And here is a test for the Labor Party. It was Labor under Hawke and Keating who began the great opening of the Australian economy. Labor today continues to support trade liberalisation. It supported the Japan deal and the South Korean deal. As trade spokeswoman Penny Wong sums up: "Looking at the past 20-odd years of economic growth in Australia, you would have to say trade liberalisation has been one of the important drivers of more jobs, better wages and more choices for Australian consumers."

Labor's ability to defend this policy will be tested. First is the China deal, which is not yet done. It will go before two parliamentary committees and then sit in the house for 15 days. At this point, probably in November, Labor will have the power of life or death over the deal. The Greens are opposed, so the deal will die in the Senate without Labor's support. 

Labor has serious questions, legitimate ones, about the ability of Chinese workers to enter Australia under the deal, and the investor state dispute settlement clauses.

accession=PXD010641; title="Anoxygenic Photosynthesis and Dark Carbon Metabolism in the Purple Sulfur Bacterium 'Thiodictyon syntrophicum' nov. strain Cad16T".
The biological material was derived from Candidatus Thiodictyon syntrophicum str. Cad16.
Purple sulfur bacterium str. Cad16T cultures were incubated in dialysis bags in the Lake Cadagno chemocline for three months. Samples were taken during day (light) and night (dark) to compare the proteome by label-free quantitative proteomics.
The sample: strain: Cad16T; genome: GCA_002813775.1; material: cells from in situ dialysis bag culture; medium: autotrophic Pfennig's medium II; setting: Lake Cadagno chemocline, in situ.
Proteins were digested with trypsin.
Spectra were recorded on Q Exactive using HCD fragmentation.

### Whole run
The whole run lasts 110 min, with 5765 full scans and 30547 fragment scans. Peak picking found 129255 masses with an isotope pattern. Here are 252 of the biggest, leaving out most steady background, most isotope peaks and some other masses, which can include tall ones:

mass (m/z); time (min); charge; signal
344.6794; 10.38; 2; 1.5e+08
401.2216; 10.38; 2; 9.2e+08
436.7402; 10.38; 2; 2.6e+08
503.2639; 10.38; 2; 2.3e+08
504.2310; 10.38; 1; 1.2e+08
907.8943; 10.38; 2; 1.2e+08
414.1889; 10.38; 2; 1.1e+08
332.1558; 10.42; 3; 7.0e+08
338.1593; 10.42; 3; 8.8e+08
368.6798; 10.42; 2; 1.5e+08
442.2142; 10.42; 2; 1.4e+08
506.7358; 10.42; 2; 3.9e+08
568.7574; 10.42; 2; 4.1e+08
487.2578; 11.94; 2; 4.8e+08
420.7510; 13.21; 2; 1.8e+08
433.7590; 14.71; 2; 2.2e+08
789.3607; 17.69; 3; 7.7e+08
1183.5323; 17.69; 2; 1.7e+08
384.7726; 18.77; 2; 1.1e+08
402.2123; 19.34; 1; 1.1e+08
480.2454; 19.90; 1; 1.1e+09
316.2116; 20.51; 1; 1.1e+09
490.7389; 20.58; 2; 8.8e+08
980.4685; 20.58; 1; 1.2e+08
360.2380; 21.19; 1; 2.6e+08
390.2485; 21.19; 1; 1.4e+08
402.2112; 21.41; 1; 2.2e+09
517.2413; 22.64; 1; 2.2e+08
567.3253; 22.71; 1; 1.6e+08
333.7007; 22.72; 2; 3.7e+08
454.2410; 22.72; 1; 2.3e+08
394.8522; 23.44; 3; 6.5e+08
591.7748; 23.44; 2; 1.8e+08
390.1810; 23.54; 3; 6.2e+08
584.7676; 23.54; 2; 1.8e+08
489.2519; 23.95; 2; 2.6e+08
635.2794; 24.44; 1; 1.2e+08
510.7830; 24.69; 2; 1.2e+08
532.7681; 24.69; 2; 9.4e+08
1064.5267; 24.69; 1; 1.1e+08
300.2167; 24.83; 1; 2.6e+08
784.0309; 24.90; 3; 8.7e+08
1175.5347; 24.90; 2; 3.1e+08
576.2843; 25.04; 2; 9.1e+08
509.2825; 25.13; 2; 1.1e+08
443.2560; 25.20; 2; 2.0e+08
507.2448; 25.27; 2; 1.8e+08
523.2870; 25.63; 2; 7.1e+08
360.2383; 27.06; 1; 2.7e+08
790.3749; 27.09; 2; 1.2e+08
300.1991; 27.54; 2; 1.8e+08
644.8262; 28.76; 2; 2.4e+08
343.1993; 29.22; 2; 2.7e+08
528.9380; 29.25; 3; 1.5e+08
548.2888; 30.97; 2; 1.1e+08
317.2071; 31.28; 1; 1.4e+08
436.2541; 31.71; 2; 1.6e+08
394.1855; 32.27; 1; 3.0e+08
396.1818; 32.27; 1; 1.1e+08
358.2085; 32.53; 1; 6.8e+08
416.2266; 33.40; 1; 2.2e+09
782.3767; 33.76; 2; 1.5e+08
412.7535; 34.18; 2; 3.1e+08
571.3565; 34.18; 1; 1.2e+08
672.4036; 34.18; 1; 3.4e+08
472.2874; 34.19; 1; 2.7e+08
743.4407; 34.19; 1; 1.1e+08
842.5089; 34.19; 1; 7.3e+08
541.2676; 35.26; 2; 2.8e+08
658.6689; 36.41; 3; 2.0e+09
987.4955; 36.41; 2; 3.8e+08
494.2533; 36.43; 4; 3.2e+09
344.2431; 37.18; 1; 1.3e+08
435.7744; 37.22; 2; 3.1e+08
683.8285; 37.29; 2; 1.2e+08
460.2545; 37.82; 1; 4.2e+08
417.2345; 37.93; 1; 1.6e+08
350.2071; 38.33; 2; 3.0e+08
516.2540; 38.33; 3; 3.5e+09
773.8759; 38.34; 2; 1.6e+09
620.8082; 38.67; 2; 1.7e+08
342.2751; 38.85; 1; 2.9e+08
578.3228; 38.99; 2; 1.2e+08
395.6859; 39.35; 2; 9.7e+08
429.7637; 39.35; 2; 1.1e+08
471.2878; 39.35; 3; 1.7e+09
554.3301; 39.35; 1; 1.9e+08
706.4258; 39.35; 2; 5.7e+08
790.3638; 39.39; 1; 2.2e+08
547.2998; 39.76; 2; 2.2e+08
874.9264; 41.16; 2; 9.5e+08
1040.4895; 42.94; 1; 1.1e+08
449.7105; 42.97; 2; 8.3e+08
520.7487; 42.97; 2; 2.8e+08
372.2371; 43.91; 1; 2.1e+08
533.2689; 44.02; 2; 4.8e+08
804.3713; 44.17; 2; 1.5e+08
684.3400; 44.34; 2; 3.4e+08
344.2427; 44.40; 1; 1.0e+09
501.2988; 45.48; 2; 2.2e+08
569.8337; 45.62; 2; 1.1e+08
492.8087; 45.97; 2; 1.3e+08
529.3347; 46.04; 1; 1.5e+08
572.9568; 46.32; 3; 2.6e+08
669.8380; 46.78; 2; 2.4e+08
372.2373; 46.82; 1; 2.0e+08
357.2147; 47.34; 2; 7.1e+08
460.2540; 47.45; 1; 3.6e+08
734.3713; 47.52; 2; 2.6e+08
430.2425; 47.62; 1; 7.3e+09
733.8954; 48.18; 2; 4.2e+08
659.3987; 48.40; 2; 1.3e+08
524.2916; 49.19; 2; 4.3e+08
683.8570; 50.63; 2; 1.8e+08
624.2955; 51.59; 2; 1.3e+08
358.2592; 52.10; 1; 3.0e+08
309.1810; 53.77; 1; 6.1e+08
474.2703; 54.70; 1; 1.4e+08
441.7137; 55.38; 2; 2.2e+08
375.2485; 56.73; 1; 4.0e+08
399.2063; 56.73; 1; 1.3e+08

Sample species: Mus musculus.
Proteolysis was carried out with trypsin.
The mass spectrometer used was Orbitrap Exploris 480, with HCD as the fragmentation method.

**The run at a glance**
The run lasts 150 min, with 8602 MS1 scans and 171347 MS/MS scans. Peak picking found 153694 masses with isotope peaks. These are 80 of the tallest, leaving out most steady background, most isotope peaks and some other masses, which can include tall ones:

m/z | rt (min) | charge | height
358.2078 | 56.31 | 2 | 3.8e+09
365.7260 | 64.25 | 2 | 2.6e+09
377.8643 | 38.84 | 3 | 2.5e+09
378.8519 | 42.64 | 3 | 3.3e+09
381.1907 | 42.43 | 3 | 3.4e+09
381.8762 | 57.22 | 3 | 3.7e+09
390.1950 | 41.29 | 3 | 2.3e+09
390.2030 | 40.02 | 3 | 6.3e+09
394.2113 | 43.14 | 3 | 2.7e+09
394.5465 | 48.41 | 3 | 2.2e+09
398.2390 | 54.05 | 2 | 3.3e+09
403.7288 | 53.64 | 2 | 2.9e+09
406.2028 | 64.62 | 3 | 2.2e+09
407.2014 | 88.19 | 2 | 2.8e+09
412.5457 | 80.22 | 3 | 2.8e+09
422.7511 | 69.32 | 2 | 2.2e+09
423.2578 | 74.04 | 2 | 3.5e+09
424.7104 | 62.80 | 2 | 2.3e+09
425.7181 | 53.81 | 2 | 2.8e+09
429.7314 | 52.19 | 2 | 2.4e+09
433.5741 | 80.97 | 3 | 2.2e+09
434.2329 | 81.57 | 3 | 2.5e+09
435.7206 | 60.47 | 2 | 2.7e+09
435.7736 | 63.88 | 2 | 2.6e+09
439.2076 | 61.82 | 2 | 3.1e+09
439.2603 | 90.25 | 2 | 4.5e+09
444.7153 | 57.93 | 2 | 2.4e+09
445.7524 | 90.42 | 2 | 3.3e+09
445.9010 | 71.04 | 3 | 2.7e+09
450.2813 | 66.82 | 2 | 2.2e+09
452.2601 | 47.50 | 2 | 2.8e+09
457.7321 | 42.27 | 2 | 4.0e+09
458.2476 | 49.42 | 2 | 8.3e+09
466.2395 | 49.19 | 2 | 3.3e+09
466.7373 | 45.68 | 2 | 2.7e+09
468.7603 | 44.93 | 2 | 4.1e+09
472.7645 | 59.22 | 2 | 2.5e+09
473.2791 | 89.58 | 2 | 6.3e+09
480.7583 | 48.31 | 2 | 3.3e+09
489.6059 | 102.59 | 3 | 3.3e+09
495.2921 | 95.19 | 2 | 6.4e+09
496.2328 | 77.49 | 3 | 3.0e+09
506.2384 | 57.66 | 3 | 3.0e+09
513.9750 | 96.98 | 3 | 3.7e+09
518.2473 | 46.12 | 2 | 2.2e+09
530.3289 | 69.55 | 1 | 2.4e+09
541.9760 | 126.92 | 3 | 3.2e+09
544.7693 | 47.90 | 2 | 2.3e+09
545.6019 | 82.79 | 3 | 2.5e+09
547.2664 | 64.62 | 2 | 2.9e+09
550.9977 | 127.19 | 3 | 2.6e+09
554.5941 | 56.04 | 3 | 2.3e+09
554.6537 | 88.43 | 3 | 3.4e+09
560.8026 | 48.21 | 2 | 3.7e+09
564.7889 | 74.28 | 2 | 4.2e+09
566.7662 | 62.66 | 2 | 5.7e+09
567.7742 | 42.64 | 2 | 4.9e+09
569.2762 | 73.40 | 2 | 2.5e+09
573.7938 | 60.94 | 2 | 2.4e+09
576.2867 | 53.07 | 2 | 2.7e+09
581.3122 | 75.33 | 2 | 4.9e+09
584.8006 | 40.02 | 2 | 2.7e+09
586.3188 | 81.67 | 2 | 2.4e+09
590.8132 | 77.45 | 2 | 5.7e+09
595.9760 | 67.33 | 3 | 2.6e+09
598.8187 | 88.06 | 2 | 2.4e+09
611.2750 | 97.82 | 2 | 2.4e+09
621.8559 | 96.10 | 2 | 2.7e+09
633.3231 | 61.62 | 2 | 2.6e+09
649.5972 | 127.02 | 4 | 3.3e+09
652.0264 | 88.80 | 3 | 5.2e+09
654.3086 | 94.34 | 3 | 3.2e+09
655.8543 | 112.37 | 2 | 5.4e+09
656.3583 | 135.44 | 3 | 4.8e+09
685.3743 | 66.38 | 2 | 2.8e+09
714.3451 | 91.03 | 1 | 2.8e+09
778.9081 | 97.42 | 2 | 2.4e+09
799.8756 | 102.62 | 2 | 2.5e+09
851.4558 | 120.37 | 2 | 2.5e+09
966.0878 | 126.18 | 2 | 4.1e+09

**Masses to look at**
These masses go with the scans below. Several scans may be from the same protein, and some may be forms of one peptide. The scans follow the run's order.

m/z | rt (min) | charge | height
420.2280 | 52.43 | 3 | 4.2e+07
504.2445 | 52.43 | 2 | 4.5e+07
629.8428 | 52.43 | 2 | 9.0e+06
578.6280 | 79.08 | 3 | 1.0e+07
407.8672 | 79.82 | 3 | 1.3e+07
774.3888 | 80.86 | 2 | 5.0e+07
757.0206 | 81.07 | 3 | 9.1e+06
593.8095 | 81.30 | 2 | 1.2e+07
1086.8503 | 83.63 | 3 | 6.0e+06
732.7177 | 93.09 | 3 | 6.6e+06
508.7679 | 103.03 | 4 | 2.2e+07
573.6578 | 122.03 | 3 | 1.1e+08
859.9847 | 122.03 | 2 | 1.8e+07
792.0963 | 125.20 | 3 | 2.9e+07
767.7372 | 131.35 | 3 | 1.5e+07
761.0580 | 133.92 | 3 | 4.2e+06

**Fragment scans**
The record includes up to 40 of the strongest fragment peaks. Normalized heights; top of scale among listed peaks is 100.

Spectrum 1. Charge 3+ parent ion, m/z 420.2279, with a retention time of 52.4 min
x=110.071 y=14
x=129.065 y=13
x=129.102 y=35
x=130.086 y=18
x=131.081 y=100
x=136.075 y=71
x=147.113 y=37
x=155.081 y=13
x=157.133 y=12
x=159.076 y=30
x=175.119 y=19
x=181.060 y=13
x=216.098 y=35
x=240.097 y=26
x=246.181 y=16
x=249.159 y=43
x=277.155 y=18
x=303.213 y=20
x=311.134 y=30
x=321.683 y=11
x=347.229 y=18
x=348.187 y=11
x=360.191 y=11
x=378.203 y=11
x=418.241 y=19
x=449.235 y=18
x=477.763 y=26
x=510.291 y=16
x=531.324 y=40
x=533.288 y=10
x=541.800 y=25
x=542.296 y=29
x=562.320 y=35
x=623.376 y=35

It'll be up to Robb to persuade the Parliament that the deal is practical and fair. And it'll be up to Labor to resist fearmongering from the union movement.

Next will be the 12-nation US-led deal, the Trans Pacific Partnership or TPP. Obama this week won the key authority from the US Congress that he needs to conclude negotiations. 

But the deal is big, complex and secret. Says the Liberals' Bill Heffernan: "If an MP wants to know what's in it, you have to go down to the Department of Foreign Affairs and Trade and sign a four-year confidentiality agreement just to see what the deal was – you still can't see what it is" in its latest iteration.

The secrecy is a serious problem for most of the countries involved. Yet even with all the problems and fears, Australia has been a great historic winner in opening itself to compete with the world.  

 Peter Hartcher is the political editor Sydney Morning Herlad